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This article was published 5/12/2014 (2513 days ago), so information in it may no longer be current.
OTTAWA — Several hundred lawyers and law students across Canada have risen to the defence of Manitoba Associate Chief Justice Lori Douglas, calling her treatment by the Canadian judicial community, including the most recent appointee to the Supreme Court, "callous", and "irrational."
Esther Mendelsohn, a second-year law student at Osgoode Hall Law School in Toronto, sent the letter across the country last week after Douglas’s decision to retire from the bench ended a four-year inquiry into her fitness to remain on the bench.
Mendelsohn said she was taken by the story because she felt Douglas should never have been the subject of an inquiry at all, that the inquiry panel’s insistence on seeing nude photos of Douglas was prejudicial, "callous and gratuitous" and that this case will have an impact on other women who want to be judges.
"The suggestion that an otherwise well-respected judge would not be able to adjudicate cases impartially or that the public’s faith in the administration of justice would be undermined because of the existence of nude photographs is based on outmoded notions of women and sexuality," Mendelsohn said in an email to the Free Press.
She said Douglas was a victim and that the fact nude photos of her posted to the Internet without her consent could later be used to discredit her as a judge and humiliate her among her peers, is plainly wrong.
As of Friday, 387 lawyers, law professors and law students from across Canada signed the letter which asks the Canadian Judicial Council to publicly apologize to Douglas for humiliating her, and explain why her case was taken to such lengths when more troubling complaints against other judges are handled internally with no public inquiry.
That includes a complaint against Manitoba Judge Robert Dewar, who was ordered to apologize and undergo sensitivity training in 2011 after he handed out a lighter sentence to a convicted rapist because Dewar said the victim dressed provocatively and was looking for sex the night she was attacked. The complaint against Dewar was reviewed by a single judge and never taken to a public inquiry.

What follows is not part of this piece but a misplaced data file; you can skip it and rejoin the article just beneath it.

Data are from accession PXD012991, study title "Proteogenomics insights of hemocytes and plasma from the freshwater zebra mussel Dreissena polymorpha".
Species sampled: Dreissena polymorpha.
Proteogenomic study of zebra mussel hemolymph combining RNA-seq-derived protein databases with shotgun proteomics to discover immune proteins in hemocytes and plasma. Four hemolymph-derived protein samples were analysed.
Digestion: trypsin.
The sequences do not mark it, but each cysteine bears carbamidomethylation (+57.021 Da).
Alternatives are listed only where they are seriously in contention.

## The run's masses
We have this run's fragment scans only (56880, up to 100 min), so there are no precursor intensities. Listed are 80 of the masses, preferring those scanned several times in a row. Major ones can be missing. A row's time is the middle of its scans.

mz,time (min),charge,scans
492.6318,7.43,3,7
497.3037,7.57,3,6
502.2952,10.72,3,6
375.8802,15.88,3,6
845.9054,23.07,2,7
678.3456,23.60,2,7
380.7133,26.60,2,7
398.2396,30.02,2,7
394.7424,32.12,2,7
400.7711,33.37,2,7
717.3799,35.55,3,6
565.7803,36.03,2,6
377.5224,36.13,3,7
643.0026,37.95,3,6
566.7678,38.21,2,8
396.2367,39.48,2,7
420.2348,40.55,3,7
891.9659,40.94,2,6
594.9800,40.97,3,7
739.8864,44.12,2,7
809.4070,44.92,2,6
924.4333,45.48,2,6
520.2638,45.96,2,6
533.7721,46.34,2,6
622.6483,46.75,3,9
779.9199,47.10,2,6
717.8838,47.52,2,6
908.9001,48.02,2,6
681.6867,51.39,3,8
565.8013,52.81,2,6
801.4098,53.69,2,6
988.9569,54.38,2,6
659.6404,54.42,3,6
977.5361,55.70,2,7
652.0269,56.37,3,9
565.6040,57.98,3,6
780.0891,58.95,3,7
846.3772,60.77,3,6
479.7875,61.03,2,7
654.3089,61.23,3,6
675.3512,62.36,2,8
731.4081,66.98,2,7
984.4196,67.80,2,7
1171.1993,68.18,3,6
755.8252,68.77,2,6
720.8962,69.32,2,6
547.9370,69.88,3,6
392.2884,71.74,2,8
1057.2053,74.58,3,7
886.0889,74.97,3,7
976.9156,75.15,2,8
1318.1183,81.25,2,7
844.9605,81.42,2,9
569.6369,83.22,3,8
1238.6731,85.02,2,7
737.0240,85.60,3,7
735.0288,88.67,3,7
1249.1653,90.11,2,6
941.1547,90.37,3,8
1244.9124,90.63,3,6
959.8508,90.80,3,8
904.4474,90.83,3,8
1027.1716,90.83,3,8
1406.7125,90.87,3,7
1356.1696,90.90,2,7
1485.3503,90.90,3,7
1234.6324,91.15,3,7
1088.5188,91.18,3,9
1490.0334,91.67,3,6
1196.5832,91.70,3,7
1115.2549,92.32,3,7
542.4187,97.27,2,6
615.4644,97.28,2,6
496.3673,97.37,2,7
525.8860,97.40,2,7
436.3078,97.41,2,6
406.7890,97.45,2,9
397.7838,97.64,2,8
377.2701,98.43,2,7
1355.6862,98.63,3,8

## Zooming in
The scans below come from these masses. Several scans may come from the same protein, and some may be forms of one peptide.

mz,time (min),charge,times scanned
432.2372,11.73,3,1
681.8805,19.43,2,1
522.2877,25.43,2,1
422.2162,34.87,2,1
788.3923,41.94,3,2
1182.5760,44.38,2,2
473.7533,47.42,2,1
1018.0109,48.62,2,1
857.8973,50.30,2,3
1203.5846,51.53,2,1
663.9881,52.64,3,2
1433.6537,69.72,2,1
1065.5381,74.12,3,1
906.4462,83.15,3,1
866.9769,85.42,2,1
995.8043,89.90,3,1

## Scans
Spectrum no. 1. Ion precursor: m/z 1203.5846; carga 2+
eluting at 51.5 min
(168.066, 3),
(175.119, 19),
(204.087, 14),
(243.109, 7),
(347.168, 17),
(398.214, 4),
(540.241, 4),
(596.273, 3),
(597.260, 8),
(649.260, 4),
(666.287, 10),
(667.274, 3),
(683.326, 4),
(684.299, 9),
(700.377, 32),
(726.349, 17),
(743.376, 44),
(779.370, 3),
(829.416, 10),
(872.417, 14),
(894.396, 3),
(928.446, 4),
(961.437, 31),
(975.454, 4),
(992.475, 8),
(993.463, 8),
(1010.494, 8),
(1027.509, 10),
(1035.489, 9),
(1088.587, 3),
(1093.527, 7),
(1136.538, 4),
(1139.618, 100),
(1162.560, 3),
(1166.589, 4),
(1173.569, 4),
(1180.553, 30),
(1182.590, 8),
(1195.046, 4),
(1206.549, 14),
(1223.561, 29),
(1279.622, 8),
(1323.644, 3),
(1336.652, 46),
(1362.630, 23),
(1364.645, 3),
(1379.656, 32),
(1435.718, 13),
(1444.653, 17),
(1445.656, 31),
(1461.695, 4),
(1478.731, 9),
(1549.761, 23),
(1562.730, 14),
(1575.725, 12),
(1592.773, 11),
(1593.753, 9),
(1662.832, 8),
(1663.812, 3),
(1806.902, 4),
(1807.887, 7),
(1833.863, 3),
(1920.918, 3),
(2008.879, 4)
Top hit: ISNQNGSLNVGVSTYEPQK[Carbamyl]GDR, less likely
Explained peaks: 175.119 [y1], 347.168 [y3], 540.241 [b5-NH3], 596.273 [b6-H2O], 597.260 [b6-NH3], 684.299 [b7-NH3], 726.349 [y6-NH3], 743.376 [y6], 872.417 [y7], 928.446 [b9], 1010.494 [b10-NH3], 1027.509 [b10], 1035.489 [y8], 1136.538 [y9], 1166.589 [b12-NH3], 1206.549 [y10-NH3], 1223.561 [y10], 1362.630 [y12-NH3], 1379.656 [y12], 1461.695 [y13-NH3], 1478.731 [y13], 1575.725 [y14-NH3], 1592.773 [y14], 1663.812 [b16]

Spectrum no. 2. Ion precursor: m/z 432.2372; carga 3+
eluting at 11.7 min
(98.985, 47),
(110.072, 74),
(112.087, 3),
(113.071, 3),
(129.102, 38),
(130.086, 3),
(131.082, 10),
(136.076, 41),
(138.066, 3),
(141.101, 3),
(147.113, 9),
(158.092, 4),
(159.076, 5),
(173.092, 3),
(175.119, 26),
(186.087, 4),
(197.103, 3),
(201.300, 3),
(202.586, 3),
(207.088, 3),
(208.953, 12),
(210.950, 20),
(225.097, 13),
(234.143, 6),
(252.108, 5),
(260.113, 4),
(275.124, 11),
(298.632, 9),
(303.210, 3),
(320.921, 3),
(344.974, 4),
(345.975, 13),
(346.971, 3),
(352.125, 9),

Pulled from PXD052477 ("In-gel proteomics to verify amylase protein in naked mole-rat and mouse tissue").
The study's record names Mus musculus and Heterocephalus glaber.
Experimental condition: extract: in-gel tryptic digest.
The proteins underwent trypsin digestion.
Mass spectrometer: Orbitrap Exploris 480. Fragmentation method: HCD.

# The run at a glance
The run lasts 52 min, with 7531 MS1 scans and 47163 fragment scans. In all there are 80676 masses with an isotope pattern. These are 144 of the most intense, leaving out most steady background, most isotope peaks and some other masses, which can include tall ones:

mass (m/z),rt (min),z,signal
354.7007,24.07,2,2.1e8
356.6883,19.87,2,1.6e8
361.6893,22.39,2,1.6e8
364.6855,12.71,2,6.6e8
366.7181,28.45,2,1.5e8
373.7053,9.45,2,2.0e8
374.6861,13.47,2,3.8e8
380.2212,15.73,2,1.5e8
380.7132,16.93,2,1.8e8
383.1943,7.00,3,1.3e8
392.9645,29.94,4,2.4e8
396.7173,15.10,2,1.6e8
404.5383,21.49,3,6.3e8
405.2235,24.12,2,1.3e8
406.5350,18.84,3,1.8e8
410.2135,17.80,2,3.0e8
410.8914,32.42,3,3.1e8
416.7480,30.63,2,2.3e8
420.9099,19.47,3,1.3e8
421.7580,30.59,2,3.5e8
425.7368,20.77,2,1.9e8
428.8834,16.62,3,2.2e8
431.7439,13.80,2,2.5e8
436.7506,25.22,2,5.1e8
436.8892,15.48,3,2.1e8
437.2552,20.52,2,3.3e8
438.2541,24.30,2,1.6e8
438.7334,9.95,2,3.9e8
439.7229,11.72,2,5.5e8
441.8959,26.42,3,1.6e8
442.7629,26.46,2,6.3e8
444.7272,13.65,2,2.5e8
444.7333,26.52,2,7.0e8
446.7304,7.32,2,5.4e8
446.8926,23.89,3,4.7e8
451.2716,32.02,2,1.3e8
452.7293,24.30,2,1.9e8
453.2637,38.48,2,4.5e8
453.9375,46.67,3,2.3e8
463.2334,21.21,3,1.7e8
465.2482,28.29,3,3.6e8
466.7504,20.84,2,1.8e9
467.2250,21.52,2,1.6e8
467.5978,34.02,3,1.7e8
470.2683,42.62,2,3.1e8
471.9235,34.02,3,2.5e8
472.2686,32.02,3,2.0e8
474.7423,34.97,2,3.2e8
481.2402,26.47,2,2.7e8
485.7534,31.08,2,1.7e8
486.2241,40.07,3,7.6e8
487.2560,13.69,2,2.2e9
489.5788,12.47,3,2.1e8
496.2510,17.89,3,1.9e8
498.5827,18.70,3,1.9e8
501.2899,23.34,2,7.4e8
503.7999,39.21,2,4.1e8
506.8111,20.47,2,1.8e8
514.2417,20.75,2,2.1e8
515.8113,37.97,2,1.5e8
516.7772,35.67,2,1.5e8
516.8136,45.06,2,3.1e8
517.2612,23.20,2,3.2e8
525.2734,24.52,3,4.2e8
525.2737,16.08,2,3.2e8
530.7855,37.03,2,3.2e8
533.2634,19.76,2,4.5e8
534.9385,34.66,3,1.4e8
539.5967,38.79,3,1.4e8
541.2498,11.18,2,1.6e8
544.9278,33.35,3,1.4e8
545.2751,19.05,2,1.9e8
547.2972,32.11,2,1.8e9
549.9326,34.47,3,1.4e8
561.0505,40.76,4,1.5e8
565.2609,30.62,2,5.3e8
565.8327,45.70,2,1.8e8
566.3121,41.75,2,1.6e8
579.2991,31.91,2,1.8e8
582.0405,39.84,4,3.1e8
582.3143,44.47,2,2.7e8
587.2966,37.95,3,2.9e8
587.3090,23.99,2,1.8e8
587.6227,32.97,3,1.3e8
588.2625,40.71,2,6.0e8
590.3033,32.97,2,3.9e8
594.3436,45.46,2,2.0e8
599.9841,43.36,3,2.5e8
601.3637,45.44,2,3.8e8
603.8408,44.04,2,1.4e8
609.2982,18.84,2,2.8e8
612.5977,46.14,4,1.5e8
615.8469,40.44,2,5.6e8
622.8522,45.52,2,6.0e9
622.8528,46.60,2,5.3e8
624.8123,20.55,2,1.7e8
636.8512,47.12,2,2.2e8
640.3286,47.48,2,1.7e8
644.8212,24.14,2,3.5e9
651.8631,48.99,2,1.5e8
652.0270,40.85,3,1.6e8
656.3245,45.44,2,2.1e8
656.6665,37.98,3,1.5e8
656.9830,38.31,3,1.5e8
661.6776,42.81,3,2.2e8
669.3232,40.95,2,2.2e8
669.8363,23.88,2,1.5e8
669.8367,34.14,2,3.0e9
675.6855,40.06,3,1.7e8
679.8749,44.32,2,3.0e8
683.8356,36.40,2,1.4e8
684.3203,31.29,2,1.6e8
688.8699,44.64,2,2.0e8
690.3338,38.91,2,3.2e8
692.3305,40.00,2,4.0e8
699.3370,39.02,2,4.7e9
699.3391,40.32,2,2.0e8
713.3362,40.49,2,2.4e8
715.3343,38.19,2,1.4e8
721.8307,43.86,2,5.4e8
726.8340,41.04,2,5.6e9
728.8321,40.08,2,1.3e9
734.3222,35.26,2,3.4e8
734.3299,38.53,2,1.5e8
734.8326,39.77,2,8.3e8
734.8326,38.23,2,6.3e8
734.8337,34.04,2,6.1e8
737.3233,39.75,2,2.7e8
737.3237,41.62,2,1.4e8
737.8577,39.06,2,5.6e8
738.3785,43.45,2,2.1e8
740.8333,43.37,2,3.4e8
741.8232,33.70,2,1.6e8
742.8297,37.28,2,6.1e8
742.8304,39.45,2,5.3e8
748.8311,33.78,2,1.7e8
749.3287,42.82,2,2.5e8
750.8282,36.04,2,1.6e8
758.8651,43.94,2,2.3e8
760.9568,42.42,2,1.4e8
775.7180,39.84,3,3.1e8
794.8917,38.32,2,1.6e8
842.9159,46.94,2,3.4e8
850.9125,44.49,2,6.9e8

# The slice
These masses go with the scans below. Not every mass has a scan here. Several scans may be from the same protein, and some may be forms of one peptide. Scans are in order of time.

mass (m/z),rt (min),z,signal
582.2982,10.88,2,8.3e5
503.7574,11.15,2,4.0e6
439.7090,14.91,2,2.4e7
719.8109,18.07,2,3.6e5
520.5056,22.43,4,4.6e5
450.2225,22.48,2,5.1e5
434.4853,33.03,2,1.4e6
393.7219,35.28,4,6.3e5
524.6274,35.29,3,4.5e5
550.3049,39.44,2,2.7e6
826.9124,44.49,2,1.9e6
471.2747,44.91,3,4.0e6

"We feel that the inquiry itself was unjust," Mendelsohn wrote in an email accompanying the letter of complaint and asking other lawyers and students to sign it. "Sadly, ACJ Douglas resigned in order to avoid further strain on her and her family. The inquiry has had a chill effect, particularly on young female lawyers and law students."
Mendelsohn’s email was also critical of Suzanne Côté,the second independent counsel hired to present the facts of the case.
"The Independent Counsel, (Suzanne Coté)), insisted that the CJC see the photos, which would have re-vicitimized ACJ Douglas and would have elicited no relevant information," Mendelsohn wrote.
Four days after the inquiry wrapped up, Côté was announced as the new Supreme Court of Canada judge. She was sworn in Dec. 2.
A spokesman for the Supreme Court said Coté had no response to the letter.
The CJC did not respond when asked for comment by the Free Press Friday.
Douglas has been on paid leave since August 2010, after a former client of her husband, lawyer Jack King, launched a sexual harassment complaint against Douglas with the CJC. That complaint itself was dismissed for lack of evidence, but the CJC continued the inquiry to ask if the very existence of nude photographs taken of Douglas and posted without her consent to the Internet by her husband, disqualified her from being eligible to sit on the bench.
The inquiry was also supposed to determine if Douglas had been forthcoming about the photos and the situation with King’s client when she was vetted to become a judge.
Those questions will never be answered because Douglas announced Nov. 24 she will retire from the bench next May and the panel of judges and lawyers that was hearing the case decided not to pursue the inquiry further.